As Egyptians prepare to vote in the presidential poll, a cultural shift must accompany constitutional reform for a genuine democratic transition to take place, writes Kristin Debs.
Egyptians’ aspirations for democracy lie in the presidential elections and the constitutional drafting process.
But without a fundamental shift in the collective consciousness towards a universal respect for the rule of law, progress is illusory.
The education system must be completely revamped from a stale system of rote memorization to one that emphasizes critical thinking alongside modern technological training. The health system needs reform to incentivize the best and brightest doctors to stay, instead of migrating, in order to advance the medical profession. And the legal system deserves state investment and restructuring to allow businesses to rely on the courts to resolve disputes fairly and in a timely manner.
The underlying principle to such critical reforms is the commitment to the rule of law.
Universal respect for the rule of law, as simple and obvious as it seems in a North American democracy, may not be so easily integrated into Egyptian culture. Ubiquitous elements in Egyptian and Arab culture stand in clear dissonance with any notion of universal and equal application of the law. Bribery (“rashwa”) is so widespread that something as simple as getting a drivers’ license can be almost indefinitely delayed if you do not provide the right incentive to the right civil servant. For real change to occur there must be a change to the national culture, not only the system of governance.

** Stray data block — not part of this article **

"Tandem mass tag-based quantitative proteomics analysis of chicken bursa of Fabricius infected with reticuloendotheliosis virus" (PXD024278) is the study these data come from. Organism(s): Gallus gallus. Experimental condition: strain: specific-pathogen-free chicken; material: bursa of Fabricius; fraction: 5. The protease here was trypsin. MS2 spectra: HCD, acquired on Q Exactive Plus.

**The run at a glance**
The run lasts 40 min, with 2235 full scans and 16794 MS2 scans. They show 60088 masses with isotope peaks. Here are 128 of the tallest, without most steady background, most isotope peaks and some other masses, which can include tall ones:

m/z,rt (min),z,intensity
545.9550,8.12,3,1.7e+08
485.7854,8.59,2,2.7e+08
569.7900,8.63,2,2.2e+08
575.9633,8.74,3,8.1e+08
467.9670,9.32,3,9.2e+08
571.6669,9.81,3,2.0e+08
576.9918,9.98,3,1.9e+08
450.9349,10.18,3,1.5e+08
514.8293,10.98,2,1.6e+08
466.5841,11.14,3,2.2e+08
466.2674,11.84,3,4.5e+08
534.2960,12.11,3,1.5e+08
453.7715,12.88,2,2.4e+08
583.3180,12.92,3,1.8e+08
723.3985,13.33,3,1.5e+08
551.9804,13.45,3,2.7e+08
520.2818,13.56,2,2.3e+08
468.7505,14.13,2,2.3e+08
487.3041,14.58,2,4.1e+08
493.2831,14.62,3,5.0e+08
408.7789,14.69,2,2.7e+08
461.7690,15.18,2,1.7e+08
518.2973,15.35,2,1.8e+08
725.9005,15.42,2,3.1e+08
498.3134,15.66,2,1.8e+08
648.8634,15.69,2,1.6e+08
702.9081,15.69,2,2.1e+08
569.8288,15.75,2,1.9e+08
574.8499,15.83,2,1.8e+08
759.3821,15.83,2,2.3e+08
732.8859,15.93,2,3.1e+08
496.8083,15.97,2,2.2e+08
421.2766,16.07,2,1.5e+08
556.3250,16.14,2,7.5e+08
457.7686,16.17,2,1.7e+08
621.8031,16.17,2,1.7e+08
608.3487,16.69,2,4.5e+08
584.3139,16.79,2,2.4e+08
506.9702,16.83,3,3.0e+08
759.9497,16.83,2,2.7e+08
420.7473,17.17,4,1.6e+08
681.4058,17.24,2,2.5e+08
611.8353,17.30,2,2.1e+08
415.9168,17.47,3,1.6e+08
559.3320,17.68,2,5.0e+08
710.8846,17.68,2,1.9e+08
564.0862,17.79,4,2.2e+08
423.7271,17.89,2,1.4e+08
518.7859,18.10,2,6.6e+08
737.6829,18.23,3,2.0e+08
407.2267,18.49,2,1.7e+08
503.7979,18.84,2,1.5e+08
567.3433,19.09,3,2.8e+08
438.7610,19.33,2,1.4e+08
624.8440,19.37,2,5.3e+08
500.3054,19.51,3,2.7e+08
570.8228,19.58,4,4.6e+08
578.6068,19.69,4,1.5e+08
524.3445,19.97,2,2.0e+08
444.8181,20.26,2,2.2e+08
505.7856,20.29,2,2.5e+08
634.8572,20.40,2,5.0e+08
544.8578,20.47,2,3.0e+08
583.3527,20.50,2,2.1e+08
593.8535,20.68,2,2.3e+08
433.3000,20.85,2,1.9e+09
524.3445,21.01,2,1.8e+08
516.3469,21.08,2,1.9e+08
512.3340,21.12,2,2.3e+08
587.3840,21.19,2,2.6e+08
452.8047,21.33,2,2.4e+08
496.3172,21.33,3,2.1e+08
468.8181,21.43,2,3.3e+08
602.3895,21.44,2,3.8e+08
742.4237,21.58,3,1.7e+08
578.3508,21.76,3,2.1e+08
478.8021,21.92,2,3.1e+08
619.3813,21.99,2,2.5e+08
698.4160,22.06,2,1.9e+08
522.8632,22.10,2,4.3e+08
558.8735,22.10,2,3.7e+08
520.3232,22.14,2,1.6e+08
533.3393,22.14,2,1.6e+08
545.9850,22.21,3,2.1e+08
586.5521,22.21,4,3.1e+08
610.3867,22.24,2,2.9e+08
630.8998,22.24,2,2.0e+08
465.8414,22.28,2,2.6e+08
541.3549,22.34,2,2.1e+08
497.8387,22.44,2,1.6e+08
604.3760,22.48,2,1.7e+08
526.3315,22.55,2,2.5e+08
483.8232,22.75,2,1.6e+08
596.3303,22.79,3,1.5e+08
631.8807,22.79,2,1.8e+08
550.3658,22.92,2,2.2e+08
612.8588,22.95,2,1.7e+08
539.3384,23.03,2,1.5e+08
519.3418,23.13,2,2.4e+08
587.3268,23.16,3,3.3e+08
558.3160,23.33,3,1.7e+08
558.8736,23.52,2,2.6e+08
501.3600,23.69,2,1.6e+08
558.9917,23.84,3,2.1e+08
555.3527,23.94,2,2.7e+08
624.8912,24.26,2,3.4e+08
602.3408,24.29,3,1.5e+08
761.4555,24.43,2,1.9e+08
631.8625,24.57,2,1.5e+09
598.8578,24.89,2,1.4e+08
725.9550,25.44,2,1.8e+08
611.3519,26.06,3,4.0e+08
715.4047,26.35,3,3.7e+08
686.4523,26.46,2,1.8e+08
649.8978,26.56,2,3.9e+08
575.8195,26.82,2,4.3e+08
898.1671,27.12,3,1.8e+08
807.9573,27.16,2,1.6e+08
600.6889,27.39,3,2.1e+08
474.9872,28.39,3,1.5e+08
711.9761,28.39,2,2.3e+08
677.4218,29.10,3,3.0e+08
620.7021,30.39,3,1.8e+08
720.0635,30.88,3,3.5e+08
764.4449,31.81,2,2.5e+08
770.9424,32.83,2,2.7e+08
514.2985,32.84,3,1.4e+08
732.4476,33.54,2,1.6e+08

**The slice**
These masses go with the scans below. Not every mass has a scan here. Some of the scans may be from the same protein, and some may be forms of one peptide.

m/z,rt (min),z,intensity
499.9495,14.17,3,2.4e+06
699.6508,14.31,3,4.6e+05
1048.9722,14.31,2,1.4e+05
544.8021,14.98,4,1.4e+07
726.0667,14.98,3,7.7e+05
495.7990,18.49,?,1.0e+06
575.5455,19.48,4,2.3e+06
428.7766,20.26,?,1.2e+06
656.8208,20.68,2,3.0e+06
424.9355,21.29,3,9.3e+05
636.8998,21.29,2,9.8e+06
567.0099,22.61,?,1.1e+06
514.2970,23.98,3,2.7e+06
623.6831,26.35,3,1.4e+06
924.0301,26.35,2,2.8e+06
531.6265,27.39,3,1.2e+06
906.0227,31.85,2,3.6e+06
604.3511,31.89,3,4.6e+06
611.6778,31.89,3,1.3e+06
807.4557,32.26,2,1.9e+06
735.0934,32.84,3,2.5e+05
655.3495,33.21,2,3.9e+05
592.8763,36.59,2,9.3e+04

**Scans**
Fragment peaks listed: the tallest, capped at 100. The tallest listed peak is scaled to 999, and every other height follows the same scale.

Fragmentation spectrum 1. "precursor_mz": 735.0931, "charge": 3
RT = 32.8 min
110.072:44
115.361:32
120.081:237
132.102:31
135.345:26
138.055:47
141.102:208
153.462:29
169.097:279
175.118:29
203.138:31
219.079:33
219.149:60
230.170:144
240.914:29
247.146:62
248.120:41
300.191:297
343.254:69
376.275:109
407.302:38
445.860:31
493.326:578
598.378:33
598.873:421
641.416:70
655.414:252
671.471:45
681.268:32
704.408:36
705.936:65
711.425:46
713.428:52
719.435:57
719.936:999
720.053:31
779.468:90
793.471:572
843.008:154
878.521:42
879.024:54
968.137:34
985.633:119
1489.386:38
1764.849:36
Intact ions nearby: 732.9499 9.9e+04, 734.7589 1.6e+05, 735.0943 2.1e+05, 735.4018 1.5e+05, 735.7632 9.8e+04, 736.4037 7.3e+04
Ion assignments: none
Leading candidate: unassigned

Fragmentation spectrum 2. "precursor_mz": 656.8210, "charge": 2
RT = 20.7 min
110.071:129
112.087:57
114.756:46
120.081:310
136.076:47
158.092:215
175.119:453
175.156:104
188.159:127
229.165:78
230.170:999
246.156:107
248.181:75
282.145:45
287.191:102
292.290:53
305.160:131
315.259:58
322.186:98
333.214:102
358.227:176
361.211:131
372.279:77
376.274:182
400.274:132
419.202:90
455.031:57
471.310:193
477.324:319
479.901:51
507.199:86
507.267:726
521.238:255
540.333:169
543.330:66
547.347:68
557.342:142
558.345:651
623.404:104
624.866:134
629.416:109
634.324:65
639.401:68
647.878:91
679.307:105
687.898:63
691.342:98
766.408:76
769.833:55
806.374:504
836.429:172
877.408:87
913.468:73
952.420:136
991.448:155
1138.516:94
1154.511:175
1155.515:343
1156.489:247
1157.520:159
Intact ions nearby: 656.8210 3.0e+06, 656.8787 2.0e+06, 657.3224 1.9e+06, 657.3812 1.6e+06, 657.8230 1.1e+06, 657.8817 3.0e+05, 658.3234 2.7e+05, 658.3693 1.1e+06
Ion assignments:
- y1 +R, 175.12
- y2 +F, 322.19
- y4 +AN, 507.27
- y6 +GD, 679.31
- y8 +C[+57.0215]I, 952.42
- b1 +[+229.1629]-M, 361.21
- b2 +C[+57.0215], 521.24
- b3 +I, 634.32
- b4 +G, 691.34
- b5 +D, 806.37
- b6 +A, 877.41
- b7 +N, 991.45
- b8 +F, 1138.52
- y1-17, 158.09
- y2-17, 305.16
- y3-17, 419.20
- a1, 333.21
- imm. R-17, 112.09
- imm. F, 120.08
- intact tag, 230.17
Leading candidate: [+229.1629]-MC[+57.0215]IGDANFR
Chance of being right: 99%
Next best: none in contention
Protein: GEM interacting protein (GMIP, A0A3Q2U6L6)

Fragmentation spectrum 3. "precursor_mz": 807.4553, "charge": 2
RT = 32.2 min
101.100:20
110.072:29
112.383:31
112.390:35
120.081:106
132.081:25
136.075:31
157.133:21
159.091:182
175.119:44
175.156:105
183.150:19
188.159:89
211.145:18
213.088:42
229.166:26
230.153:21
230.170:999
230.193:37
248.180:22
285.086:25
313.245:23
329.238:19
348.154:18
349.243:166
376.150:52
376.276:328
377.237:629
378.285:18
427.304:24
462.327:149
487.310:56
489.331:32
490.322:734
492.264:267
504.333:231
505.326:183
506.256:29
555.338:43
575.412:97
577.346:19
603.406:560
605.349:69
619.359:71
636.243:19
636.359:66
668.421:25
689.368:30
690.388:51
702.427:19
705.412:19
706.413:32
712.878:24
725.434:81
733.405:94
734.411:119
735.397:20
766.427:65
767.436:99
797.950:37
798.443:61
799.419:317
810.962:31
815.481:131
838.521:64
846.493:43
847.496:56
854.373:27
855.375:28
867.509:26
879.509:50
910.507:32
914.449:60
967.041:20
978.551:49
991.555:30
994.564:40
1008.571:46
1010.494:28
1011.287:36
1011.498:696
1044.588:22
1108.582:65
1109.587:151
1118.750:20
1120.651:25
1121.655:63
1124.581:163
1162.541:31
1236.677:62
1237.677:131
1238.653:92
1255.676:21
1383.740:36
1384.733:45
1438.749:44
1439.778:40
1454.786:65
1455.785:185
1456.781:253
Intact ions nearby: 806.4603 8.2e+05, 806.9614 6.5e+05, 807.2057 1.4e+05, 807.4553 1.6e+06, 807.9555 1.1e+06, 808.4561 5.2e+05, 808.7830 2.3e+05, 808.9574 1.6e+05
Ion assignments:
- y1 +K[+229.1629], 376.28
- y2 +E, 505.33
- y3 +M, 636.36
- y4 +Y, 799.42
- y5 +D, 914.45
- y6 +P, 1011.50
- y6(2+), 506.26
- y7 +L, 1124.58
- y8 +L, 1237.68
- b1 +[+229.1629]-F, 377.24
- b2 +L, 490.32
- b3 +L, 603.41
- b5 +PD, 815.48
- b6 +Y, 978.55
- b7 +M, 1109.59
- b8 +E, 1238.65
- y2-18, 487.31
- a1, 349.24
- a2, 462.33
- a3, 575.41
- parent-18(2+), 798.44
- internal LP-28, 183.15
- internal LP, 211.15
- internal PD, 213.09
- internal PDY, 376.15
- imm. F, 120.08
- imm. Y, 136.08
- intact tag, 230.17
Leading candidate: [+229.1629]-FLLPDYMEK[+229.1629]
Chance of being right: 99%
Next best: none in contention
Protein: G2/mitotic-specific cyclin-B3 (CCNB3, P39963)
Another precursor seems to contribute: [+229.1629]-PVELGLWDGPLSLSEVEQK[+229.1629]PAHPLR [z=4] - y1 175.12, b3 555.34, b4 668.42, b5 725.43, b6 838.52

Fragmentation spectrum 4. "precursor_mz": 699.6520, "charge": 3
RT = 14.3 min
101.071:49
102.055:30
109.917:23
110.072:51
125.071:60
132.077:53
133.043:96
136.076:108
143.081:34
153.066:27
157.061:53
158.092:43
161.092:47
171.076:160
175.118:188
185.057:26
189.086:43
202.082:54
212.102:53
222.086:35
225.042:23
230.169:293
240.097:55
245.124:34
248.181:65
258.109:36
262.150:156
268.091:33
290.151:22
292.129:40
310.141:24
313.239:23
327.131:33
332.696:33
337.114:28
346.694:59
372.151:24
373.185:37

Fortunately, Egypt’s population comprises an optimal mix of generations for such a shift to take place. At one end of the spectrum, Egypt’s youth are a large segment of the population eager to see change and motivated to strive for a just society based on merit instead of personal connections. At the other end, the nation’s seniors recall a flourishing pre-1952 Cairo as one of the world’s most multicultural and cosmopolitan cities. Having experienced the ugly consequences of a society that flouts the rule of law, these two generations constitute a recipe for a shift in the national consciousness.
Such shifts in consciousness have been attempted in a variety of contexts. South Africa, in transitioning to a post-Apartheid nation based on racial equality, is affecting this shift through efforts to redefine how South Africans conceive of race. In the United States and Canada, public health campaigns on drink-driving provide another example of a shift in national consciousness. Similarly, shifting Egypt’s national consciousness towards universal respect for the rule of law can occur through concerted efforts to educate the public on the dangers and consequences of such practices such as bribery.
Once this shift occurs, constitutional and legislative reforms will be much more effective, resulting in greater respect for minority rights, freedom of speech and assembly, and the creation of more fertile ground for international investment and tourism.
Kristin Debs is an Egyptian-Canadian lawyer working with a firm that provides consulting and program evaluation services to the non-profit sector and government. Ms. Debs is also a member of the Egyptian American Rule of Law Association (EARLA).
This is a slightly edited extract from a contribution to EgyptSource, a project of the Rafik Hariri Center for the Middle East, that follows Egypt’s transition and provides a platform for Egyptian perspectives on the major issues at stake in the post-Mubarak era.